Secret Political Cartoonist: Remembering Dr. Seuss on His Birthday Secret Political Cartoonist: Remembering Dr. Seuss on His Birthday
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Secret Political Cartoonist: Remembering Dr. Seuss on His Birthday

by Yasha Wallin

March 10, 2013


His work at the paper allowed him to voice his progressive views, explaining that the publication "was against people who pushed other people around. I liked that." Seuss' cartoons challenged bigotry against Jews and blacks, and tackled everything from union-busting to corporate greed. While he was careful to denounce racism you'll notice that with Seuss' depictions of the Japanese—which call to mind all the stereotypes at the time—its clear his sympathies did not extend to them. A selection of Seuss' black and white illustrations have been immortalized in the book Dr. Seuss Goes to War and images are also available online on UCSD Library's site, which has digitized the original drawings and newspaper clippings produced between 1941 and 1943.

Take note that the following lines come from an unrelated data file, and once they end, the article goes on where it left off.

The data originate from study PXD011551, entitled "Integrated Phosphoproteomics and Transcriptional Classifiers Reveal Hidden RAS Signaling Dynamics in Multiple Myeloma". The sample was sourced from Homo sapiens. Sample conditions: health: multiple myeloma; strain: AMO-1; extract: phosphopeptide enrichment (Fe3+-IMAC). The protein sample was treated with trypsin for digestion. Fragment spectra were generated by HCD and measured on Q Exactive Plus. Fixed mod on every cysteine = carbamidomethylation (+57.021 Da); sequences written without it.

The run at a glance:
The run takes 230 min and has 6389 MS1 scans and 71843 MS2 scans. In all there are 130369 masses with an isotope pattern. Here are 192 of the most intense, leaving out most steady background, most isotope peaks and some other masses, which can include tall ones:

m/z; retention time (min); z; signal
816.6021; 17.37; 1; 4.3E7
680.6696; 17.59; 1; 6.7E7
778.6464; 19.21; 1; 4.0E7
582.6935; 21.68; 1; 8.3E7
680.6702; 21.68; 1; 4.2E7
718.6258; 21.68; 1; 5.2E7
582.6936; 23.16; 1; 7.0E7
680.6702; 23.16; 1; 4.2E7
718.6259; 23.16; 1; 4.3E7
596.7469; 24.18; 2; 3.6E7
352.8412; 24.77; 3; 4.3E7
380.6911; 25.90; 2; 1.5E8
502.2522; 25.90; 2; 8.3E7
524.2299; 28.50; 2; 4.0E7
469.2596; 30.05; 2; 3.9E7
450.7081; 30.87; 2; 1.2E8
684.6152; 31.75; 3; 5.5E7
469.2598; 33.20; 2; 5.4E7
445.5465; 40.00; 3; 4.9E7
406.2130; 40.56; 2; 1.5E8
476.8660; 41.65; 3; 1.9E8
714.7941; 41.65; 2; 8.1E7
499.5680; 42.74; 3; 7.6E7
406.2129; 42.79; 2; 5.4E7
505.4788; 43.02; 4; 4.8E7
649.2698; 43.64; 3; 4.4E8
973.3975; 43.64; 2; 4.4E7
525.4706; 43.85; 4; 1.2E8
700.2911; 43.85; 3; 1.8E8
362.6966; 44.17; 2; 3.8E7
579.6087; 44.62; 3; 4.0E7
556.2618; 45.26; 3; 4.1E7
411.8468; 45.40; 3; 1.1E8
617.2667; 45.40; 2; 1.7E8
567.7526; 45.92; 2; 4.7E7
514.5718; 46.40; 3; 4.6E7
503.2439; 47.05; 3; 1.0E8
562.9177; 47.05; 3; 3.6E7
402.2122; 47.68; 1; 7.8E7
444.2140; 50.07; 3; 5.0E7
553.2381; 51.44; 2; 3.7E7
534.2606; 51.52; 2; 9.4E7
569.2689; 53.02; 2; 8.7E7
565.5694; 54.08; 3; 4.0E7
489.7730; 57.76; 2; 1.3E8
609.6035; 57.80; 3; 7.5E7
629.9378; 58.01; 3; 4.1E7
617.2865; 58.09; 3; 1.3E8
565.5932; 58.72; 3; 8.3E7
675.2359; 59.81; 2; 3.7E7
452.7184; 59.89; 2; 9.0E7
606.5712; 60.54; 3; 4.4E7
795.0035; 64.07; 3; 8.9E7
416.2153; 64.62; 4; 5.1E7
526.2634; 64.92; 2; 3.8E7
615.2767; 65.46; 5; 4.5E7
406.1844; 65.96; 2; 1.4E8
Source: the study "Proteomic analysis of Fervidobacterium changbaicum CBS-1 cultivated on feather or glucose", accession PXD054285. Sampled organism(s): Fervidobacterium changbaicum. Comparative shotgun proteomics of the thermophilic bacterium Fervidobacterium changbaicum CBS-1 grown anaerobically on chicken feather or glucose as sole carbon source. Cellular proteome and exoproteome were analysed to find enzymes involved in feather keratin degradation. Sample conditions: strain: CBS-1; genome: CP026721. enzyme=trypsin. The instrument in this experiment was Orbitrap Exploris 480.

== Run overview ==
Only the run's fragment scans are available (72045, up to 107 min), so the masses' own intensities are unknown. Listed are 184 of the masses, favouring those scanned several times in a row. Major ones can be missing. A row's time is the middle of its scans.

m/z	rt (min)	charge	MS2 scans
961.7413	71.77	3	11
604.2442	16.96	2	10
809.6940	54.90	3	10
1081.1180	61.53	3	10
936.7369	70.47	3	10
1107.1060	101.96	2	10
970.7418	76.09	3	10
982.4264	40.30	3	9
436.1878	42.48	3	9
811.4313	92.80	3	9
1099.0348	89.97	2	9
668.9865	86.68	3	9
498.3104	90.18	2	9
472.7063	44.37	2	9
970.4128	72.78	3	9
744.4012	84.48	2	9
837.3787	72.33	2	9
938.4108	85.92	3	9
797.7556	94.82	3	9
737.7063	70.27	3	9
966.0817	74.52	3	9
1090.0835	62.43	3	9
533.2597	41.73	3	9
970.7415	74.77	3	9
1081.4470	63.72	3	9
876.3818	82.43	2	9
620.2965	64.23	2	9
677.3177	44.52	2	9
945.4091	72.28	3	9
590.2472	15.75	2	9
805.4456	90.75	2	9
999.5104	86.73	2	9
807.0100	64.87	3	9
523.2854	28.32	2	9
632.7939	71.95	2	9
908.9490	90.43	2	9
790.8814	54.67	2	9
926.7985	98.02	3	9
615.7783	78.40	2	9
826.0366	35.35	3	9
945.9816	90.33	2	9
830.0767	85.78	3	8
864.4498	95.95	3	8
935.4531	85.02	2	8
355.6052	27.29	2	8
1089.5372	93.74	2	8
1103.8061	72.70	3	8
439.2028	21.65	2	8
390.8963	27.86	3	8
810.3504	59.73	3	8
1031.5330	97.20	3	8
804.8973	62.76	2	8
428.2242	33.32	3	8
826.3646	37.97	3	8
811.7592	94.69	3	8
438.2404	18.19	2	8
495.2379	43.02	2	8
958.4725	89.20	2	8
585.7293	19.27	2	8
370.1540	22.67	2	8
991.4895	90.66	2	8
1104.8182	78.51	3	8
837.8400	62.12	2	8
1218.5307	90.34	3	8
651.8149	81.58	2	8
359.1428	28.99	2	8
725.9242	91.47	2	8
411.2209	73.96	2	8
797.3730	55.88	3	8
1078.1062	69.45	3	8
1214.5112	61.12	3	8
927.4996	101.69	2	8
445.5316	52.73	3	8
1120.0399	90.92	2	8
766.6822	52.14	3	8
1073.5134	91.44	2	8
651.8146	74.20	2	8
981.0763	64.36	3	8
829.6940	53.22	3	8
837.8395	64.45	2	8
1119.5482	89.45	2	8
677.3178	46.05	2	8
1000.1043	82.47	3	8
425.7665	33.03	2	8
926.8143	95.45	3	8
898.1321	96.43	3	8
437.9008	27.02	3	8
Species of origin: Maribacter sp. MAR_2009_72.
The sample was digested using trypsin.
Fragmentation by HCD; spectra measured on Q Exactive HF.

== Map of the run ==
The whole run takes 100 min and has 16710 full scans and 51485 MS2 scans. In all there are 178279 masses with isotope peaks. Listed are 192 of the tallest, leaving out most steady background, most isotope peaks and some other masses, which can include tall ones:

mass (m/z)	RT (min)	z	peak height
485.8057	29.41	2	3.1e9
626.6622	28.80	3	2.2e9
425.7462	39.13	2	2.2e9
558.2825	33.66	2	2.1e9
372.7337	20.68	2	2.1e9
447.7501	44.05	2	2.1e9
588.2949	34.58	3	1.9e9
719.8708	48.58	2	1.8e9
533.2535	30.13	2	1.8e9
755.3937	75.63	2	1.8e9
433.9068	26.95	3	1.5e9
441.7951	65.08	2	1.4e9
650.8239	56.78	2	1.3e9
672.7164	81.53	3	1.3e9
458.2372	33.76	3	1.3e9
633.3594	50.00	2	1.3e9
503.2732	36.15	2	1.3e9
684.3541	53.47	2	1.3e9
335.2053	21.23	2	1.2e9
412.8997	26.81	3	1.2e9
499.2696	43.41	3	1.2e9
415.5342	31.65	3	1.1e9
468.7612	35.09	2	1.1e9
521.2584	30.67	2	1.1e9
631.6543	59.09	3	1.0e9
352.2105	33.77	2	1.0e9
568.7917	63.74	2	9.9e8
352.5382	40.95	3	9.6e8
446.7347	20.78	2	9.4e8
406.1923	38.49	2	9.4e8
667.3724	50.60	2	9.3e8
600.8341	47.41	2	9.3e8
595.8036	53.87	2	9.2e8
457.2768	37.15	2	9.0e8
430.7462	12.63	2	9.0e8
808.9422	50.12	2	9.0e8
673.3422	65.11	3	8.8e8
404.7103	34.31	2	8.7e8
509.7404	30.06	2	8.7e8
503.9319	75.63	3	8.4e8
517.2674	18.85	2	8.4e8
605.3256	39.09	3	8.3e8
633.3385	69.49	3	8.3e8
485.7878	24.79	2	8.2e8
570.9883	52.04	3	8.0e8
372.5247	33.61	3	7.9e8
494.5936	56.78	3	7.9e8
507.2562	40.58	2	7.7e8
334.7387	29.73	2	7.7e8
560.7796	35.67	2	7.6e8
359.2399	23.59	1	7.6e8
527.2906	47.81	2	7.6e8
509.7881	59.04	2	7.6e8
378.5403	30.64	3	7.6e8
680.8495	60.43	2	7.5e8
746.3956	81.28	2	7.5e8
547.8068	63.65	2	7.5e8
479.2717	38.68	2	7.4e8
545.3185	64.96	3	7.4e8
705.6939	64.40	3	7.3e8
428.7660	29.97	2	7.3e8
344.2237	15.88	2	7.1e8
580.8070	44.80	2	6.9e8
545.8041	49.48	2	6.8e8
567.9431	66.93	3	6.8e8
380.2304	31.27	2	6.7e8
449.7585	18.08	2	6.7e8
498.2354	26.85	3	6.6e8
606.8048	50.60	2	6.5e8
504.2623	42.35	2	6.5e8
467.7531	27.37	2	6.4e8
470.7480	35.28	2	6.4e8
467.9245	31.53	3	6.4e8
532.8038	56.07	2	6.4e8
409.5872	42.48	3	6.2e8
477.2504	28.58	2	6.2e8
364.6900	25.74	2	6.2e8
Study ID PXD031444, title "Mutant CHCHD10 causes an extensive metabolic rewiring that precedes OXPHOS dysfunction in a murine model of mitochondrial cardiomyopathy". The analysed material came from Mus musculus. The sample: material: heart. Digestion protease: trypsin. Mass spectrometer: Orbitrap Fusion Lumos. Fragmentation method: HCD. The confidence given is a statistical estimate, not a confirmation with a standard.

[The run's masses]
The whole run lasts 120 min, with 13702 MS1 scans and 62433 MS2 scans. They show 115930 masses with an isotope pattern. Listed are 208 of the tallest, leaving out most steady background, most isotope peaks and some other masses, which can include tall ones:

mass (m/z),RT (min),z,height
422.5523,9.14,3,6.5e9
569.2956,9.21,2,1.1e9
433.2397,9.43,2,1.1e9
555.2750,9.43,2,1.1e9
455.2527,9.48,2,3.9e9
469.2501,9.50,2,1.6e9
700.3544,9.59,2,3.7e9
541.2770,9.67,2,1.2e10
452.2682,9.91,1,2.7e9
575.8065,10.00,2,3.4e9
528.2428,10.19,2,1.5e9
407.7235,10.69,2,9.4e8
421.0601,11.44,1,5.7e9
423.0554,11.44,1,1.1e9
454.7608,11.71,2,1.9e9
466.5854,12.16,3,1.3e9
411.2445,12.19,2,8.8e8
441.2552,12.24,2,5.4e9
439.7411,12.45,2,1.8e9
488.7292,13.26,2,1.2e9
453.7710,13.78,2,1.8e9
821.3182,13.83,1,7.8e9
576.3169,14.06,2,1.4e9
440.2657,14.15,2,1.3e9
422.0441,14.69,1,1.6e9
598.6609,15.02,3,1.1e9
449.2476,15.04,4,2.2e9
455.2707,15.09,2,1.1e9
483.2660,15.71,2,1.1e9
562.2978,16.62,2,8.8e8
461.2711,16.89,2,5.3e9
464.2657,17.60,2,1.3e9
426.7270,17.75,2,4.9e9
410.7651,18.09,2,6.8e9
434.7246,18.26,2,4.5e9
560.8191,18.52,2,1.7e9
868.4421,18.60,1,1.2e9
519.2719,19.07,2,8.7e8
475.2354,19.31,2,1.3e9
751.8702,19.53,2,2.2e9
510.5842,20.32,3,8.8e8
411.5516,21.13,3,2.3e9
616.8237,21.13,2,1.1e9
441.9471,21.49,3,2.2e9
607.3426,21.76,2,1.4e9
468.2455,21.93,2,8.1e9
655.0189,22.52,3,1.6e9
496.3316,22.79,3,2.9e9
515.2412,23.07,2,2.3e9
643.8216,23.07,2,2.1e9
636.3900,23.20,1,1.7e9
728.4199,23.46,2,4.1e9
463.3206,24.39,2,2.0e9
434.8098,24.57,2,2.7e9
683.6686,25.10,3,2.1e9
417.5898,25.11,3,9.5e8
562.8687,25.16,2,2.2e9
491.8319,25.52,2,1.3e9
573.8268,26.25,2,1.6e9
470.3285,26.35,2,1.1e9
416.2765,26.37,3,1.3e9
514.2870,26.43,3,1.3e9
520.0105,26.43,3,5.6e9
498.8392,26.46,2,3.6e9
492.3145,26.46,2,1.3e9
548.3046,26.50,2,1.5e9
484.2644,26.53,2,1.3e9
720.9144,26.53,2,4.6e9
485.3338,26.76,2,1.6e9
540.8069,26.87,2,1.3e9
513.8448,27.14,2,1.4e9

Images courtesy of the Mandeville Special Collections Library, U.C. San Diego
 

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Secret Political Cartoonist: Remembering Dr. Seuss on His Birthday